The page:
2018 Lake Bonneville Geologic Conference and Short Course

October 3–6, 2018

Utah Department of Natural Resources Auditorium

1594 West North Temple

Salt Lake City, Utah

Please contact Adam McKean with questions (801-537-3386 or adammckean@utah.gov).

With the publication in 2016 of the “Lake Bonneville: A Scientific Update” book, the Utah Geological Survey is interested in bringing together the geologic community to review and discuss relevant research in the Lake Bonneville basin. The goal of the conference and short course is twofold: (1) to provide a setting for the review and discussion of Lake Bonneville/Great Salt Lake geologic research, and (2) provide education and networking opportunities for the local geologic community.

A registration fee of $26 per day will be charged for all participants (lunch, and morning and afternoon snacks will be provided). The short course will be limited to the first 50 participants. REGISTER HERE

For additional information. PRINT FLIER

Save the date!

Lake Bonneville Geologic Conference October 3-4, 2018

Lake Bonneville Geologic Short Course October 5-6, 2018

The conference and short course will be held at the Utah Department of Natural Resources Auditorium at 1594 West North Temple in Salt Lake City, Utah. The conference will be open to the geologic community. The conference will cover geologic topic related to pre-Bonneville Quaternary lakes, Lake Bonneville, the Gilbert episode, and Great Salt Lake. The short course will be led by Jack Oviatt and will review Lake Bonneville geology. The first day of the short course will consist of classroom instruction and the second day will consist of a field trip to nearby sites where Bonneville stratigraphy and landforms will be observed. These meetings are sponsored by the Utah Geological Survey and the Utah Division of Professional and Occupational Licensing.

The conference format will include technical presentations, a poster session, and group discussions.

If you are interested in presenting at the conference, please contact Adam McKean for further information. Registration for the meeting will hopefully open by the end of July. A separate formal announcement will be sent out with an online registration link on that day.

A registration fee of $26 per day will be charged all participants (lunch, morning and afternoon snacks, and short course booklet will be provided).

Please contact Adam McKean with questions (801-537-3386 or adammckean@utah.gov).

Partial funding for this educational opportunity has been provided by the Utah Division of Occupational & Professional Licensing and the Education and Enforcement Fund.

Petrified Dunes offer short hike with great views, opportunities for exploring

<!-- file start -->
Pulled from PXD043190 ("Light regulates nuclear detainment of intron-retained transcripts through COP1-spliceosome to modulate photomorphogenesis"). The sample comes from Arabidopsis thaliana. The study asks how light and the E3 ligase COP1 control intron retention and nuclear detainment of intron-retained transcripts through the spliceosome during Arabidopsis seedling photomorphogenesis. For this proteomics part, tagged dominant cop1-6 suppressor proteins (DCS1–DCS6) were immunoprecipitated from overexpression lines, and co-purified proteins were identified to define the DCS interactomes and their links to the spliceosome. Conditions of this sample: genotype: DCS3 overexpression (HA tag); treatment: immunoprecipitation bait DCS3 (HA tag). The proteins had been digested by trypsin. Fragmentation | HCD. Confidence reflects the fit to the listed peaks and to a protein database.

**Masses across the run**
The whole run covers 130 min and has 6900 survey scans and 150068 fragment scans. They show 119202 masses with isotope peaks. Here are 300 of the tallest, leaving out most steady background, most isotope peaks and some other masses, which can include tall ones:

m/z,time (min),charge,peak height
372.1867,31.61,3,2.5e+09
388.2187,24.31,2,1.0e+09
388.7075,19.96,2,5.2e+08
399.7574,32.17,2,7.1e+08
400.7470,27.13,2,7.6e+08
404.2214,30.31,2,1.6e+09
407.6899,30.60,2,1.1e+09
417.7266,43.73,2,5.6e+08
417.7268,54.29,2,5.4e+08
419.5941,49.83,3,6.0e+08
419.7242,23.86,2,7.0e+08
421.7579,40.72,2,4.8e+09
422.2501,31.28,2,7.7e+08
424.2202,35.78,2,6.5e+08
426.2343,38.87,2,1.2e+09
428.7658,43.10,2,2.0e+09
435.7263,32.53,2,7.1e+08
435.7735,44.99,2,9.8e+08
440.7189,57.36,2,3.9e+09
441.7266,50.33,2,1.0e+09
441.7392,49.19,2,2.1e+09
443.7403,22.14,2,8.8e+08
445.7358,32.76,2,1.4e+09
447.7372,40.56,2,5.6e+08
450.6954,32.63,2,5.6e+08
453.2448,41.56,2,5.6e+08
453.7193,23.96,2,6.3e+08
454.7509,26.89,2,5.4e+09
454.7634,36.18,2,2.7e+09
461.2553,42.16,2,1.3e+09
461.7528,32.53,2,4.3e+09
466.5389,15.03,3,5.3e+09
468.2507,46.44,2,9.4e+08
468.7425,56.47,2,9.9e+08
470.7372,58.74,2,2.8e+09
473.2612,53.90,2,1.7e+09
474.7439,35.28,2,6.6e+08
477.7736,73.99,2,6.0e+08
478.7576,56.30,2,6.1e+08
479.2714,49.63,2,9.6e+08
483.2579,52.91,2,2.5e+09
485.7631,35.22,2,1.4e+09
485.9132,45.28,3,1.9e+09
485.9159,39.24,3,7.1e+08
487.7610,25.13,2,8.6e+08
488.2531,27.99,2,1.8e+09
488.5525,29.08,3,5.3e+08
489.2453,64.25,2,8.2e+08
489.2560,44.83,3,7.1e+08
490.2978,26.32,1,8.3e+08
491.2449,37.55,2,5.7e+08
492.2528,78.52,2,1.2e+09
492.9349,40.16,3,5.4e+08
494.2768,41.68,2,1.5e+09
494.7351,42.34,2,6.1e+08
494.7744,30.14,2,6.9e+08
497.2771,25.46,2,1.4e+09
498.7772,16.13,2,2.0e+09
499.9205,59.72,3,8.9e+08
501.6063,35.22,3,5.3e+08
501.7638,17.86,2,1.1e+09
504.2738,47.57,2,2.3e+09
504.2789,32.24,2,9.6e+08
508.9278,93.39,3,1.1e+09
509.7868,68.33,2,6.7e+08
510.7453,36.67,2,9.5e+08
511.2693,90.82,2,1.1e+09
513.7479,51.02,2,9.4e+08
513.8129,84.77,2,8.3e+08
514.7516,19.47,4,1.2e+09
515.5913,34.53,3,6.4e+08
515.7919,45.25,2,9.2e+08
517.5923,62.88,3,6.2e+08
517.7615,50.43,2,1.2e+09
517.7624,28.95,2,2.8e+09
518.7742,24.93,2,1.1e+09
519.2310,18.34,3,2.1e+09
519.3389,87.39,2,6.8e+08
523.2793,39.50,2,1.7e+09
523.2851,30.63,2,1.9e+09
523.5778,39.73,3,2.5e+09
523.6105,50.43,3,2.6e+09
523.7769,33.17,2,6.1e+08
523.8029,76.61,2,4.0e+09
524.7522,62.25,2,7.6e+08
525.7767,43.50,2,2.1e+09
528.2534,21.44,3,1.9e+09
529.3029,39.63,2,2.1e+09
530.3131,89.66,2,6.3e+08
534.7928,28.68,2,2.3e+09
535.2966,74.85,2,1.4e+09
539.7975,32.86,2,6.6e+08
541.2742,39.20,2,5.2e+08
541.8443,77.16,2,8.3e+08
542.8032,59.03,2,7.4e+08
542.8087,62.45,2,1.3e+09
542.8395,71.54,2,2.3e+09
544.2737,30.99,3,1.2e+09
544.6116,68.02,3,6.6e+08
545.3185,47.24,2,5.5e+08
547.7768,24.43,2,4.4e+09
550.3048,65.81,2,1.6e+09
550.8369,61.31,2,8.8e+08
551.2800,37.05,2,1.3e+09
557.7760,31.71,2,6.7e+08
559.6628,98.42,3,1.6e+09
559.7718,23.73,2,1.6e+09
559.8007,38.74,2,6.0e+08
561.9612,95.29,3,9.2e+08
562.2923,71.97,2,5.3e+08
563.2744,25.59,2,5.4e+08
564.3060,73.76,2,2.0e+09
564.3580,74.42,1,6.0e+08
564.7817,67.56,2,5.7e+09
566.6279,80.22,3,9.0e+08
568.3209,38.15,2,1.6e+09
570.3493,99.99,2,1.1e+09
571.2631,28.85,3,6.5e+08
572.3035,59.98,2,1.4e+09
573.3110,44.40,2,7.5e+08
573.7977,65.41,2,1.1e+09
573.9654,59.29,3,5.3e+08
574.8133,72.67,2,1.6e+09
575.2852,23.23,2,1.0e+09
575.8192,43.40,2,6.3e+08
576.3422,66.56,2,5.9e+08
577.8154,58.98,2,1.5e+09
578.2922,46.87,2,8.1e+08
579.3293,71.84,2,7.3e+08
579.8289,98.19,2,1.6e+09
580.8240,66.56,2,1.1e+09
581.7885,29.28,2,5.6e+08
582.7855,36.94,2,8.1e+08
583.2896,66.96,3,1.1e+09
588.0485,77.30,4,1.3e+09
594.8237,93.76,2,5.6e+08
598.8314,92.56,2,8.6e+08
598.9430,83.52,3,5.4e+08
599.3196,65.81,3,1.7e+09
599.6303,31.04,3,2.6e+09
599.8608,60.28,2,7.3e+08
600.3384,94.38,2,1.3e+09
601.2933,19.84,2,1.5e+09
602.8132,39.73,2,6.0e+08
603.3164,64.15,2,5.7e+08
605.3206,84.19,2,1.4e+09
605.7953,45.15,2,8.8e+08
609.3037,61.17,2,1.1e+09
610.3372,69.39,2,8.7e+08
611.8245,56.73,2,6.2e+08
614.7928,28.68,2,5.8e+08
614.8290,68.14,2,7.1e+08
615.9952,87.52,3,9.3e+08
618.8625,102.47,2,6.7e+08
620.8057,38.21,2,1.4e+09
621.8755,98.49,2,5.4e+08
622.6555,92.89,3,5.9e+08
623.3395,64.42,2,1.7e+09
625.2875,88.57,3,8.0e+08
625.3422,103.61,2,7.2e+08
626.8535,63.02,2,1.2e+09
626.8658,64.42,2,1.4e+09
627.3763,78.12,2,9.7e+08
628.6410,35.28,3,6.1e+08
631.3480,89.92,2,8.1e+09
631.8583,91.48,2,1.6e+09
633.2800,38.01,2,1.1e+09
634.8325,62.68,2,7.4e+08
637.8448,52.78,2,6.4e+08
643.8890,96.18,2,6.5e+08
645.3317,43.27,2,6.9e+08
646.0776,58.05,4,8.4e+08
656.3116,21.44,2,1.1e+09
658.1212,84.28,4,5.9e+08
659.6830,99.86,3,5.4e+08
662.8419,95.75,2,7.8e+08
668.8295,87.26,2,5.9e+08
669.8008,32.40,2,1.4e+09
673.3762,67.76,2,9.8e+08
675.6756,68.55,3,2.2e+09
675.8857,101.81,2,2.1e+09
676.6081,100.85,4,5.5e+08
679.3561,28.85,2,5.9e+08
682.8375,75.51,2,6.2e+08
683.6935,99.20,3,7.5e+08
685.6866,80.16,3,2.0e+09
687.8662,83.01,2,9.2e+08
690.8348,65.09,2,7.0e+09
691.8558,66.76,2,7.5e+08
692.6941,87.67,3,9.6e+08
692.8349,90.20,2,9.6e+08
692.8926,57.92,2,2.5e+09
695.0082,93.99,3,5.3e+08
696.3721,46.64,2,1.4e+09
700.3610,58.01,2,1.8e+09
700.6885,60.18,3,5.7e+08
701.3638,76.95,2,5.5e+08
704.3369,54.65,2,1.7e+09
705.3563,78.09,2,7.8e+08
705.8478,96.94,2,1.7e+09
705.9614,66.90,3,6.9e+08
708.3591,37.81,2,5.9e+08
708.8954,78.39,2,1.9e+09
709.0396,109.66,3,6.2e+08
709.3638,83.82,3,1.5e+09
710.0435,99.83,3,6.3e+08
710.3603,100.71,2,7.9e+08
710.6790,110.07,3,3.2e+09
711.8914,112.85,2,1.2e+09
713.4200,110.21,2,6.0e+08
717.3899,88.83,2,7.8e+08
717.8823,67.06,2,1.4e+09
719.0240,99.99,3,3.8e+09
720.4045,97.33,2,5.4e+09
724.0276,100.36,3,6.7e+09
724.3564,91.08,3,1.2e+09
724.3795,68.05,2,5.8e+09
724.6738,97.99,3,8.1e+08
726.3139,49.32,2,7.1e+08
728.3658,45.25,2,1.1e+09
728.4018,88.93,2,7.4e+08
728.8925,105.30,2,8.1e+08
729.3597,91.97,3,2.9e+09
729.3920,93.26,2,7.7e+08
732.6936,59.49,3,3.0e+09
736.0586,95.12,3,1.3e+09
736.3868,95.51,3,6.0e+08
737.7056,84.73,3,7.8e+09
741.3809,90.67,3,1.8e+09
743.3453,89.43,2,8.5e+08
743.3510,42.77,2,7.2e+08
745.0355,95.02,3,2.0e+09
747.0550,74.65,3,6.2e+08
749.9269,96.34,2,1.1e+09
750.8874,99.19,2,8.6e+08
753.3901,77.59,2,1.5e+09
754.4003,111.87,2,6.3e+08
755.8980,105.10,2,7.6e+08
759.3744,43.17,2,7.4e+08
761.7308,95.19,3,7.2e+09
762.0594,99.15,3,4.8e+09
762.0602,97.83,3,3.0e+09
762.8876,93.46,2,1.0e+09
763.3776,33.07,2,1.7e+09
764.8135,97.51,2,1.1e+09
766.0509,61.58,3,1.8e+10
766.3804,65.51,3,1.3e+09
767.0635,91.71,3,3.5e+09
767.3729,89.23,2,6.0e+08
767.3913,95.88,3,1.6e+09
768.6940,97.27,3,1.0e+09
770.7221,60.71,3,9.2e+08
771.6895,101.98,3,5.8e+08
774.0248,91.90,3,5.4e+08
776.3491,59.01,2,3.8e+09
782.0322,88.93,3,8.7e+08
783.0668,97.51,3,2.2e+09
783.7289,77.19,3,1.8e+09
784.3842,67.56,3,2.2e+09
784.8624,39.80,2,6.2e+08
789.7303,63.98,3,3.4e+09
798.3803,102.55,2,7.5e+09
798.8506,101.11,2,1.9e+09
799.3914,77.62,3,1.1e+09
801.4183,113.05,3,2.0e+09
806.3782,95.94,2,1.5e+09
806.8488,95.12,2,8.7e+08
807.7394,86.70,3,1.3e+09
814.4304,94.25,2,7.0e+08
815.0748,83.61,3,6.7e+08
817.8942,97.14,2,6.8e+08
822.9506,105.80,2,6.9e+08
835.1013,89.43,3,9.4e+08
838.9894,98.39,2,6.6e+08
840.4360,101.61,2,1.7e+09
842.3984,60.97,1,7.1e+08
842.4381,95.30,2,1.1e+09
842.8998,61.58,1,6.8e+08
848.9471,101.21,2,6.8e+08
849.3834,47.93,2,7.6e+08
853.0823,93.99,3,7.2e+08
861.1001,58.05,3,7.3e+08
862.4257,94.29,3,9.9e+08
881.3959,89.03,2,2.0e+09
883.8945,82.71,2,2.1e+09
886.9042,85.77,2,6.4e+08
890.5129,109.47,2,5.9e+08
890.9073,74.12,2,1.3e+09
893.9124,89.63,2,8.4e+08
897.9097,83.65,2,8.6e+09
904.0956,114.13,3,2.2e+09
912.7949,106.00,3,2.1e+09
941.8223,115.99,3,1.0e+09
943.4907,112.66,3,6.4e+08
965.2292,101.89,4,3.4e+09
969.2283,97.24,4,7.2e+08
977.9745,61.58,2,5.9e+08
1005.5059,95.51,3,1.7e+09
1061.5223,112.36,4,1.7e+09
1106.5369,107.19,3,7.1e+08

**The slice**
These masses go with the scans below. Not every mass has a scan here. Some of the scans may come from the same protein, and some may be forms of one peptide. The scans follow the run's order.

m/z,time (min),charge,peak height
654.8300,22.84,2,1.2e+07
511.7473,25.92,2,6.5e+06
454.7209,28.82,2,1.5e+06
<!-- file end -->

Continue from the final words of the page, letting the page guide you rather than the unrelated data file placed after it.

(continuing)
ksl.com

SNOW CANYON STATE PARK — If you’re looking to get off the trail and explore the treasures of Snow Canyon State Park, the Petrified Dunes hike is the place to go.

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Our Geological Wonderland: A trip through the Virgin River Gorge

suindependent.com

According to the Arizona Department of Transportation, approximately 23,000 vehicles travel through the impressive scenery of the Virgin River Gorge on Interstate 15 daily. Located in the northwestern corner of Arizona, the Virgin River Gorge can be considered with a modest dose of imagination to be a geological example of the rabbit hole in “Alice in Wonderland.” With even a passing interest, it becomes evident that there are major changes in the geography and geology from one end to the other. These changes are due to the fact that hiding in plain sight within the gorge is a major geologic province boundary. This boundary separates the Colorado Plateau Province on the east from the Basin and Range Province on the west (Figure 1). Significant differences geographic and geologic features are a result of differences in the geologic history and the geologic processes that are operating below the surface of these two provinces. Exposed rocks visible in the gorge, however, provide “forensic” evidence for what is happening.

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‘This has been a really well-kept secret:’ Take a tour of Utah’s forgotten petroglyphs

ksl.com

COALVILLE — NaVee Vernon seemed unconcerned about the snowflakes swirling around her as she eagerly led a group of about a dozen state, county and local officials up a hill toward Coalville Ledge.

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New aerial video shows Riverdale landslide’s alarming progress

standard.net

RIVERDALE — A new aerial video helps show the extent of the Spring Creek Road Landslide, which has prompted evacuations and continues to grow as spring runoff increases.